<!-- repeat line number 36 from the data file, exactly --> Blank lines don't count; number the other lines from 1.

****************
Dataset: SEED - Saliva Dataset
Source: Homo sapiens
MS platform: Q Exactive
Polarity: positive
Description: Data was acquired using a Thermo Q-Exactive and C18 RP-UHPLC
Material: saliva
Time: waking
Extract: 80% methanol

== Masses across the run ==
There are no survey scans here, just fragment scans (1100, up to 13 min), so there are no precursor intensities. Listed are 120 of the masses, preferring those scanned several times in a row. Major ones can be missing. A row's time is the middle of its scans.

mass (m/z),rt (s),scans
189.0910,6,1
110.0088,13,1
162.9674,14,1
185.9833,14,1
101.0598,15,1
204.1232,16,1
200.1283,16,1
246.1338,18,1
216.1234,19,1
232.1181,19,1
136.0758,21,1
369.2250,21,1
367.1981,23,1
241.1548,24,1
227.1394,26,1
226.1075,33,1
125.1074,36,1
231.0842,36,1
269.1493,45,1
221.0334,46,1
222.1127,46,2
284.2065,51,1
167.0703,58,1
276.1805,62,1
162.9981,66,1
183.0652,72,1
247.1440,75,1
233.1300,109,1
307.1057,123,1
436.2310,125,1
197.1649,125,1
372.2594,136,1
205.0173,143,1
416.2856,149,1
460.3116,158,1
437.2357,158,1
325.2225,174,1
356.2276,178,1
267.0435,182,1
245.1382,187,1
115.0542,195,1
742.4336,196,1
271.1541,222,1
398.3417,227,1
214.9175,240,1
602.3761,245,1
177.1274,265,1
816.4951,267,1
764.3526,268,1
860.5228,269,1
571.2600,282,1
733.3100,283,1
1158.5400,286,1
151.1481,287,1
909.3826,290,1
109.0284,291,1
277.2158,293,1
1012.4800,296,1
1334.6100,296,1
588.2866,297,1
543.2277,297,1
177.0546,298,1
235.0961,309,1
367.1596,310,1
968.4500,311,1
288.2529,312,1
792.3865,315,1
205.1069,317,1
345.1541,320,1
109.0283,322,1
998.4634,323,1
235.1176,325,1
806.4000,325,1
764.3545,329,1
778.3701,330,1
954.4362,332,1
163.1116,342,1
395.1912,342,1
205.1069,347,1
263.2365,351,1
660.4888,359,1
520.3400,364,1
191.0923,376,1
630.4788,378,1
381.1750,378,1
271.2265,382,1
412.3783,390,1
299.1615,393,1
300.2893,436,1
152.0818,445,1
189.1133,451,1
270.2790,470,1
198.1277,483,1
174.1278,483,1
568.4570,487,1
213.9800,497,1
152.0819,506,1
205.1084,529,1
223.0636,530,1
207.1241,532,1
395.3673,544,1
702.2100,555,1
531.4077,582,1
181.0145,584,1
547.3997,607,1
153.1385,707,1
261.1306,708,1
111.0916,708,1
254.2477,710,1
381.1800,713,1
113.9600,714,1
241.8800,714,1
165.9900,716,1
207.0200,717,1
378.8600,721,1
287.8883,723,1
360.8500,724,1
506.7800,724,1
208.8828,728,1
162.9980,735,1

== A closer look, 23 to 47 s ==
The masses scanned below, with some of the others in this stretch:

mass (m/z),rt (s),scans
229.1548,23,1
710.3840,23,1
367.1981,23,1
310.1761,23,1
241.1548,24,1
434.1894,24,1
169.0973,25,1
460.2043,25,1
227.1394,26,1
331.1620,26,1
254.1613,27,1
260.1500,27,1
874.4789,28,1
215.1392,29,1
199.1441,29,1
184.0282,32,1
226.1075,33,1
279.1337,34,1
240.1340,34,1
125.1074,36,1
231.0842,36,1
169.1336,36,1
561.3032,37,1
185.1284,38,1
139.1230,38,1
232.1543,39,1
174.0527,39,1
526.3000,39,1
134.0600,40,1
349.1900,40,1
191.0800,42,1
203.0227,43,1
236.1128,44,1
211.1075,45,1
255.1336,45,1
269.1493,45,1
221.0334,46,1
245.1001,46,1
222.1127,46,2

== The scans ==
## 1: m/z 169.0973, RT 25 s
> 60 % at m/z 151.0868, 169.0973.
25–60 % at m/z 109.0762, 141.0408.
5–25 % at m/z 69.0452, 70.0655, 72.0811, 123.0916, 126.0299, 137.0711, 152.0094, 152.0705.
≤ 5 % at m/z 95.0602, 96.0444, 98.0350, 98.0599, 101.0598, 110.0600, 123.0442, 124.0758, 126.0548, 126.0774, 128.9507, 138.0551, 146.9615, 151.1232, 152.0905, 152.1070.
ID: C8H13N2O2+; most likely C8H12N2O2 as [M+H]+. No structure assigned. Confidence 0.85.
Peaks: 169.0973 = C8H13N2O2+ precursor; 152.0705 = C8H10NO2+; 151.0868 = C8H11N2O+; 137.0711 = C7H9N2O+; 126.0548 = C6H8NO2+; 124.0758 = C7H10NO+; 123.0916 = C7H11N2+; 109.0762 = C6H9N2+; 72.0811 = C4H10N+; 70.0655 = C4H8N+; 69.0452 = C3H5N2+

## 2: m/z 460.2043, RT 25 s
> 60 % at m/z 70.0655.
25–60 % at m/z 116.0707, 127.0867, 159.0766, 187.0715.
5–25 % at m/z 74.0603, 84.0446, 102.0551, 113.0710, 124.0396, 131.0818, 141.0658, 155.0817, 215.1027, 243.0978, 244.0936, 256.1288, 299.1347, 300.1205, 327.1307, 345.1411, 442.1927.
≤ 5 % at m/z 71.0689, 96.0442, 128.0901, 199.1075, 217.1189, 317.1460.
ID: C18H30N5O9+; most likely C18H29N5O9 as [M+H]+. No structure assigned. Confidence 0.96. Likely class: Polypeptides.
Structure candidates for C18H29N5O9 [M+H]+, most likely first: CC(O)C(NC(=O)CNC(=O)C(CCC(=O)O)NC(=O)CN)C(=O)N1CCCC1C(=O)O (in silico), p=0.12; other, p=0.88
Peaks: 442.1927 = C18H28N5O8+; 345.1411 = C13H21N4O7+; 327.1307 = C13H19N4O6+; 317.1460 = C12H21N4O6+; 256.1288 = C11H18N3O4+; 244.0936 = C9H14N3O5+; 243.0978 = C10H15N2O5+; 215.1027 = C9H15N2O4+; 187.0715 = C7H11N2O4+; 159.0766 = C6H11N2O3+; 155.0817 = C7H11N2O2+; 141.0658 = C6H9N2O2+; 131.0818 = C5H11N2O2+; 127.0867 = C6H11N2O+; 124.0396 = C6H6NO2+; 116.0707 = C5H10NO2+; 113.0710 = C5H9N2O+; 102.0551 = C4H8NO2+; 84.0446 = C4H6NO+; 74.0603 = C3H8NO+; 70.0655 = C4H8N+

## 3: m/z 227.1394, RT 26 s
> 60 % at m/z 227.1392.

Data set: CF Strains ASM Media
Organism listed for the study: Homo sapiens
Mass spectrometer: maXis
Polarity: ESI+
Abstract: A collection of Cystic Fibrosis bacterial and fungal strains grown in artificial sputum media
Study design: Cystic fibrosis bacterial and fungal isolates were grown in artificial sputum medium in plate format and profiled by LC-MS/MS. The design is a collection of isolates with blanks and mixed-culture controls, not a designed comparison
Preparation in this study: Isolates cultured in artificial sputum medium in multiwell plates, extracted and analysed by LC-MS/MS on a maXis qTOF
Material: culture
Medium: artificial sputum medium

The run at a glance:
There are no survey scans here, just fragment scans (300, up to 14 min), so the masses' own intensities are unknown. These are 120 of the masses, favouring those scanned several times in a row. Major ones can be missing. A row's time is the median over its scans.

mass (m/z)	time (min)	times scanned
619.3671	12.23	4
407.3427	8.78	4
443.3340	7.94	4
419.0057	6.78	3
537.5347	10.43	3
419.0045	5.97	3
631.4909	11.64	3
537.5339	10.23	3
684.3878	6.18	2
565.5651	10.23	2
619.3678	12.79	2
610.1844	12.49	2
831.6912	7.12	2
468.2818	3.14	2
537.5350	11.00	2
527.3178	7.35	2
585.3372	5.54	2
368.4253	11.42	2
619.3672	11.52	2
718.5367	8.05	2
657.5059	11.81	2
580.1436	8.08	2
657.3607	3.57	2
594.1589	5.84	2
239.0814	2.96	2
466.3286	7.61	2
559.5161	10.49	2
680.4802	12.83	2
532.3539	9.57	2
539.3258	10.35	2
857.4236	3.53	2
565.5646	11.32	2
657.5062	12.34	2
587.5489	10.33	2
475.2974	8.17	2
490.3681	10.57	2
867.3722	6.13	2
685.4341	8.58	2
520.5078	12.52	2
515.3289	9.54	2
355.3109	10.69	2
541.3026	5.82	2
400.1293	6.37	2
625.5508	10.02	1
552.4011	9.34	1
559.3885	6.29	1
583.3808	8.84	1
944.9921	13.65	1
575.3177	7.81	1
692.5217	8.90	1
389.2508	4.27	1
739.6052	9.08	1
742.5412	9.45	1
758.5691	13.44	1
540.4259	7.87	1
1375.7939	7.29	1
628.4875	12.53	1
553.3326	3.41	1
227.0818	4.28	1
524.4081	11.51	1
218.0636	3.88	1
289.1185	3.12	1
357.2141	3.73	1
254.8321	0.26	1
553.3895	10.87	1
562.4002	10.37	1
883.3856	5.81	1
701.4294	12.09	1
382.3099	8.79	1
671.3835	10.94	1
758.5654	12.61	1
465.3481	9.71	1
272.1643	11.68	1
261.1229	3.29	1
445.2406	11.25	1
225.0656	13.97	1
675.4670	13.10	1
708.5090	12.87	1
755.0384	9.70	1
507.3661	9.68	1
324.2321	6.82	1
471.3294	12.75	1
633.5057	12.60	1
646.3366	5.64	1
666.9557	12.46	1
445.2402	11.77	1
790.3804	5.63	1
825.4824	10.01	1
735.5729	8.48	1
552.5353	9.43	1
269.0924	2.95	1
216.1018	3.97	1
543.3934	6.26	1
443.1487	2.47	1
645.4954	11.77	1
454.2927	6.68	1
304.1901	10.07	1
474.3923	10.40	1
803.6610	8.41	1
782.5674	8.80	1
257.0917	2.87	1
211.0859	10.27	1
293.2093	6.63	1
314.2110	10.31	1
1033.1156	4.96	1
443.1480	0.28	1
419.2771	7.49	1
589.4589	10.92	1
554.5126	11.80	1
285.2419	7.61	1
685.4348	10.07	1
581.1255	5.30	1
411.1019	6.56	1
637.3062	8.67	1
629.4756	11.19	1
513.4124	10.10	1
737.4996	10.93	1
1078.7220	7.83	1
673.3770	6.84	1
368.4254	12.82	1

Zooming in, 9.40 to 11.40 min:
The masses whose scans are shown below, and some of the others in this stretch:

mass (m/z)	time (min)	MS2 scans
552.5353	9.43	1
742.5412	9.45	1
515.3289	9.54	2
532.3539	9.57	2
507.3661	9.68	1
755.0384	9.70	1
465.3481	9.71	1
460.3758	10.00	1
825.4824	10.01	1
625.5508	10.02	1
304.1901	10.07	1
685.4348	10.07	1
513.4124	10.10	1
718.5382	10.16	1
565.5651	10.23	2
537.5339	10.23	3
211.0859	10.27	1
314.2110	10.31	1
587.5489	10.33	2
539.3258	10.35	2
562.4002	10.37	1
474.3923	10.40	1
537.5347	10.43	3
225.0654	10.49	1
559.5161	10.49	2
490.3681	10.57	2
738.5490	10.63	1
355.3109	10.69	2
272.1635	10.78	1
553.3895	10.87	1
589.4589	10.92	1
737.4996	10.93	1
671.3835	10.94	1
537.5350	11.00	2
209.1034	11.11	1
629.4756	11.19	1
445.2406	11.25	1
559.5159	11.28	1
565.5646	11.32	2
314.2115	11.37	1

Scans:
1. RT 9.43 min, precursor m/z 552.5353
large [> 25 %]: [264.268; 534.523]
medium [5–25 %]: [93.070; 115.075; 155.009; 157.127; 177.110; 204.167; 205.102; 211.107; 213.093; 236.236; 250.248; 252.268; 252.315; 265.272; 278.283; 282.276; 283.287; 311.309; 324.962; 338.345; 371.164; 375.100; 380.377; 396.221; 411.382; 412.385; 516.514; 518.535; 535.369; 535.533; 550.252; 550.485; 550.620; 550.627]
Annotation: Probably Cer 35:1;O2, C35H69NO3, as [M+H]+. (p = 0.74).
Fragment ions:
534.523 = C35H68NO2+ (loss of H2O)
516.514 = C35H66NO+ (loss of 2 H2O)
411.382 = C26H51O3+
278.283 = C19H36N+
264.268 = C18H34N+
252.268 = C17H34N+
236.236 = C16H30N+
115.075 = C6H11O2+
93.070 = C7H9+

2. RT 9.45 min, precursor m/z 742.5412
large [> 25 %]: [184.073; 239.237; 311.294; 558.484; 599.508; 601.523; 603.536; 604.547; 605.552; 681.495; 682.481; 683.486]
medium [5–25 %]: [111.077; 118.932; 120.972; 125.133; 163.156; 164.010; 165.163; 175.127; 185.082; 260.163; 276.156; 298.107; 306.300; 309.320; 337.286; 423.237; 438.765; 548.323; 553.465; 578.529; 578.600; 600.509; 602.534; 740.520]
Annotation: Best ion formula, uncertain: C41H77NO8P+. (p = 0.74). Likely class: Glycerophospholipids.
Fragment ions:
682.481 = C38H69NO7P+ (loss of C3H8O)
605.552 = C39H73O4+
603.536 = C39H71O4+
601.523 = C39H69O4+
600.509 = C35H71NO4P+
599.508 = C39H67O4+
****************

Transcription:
162.9981,66,1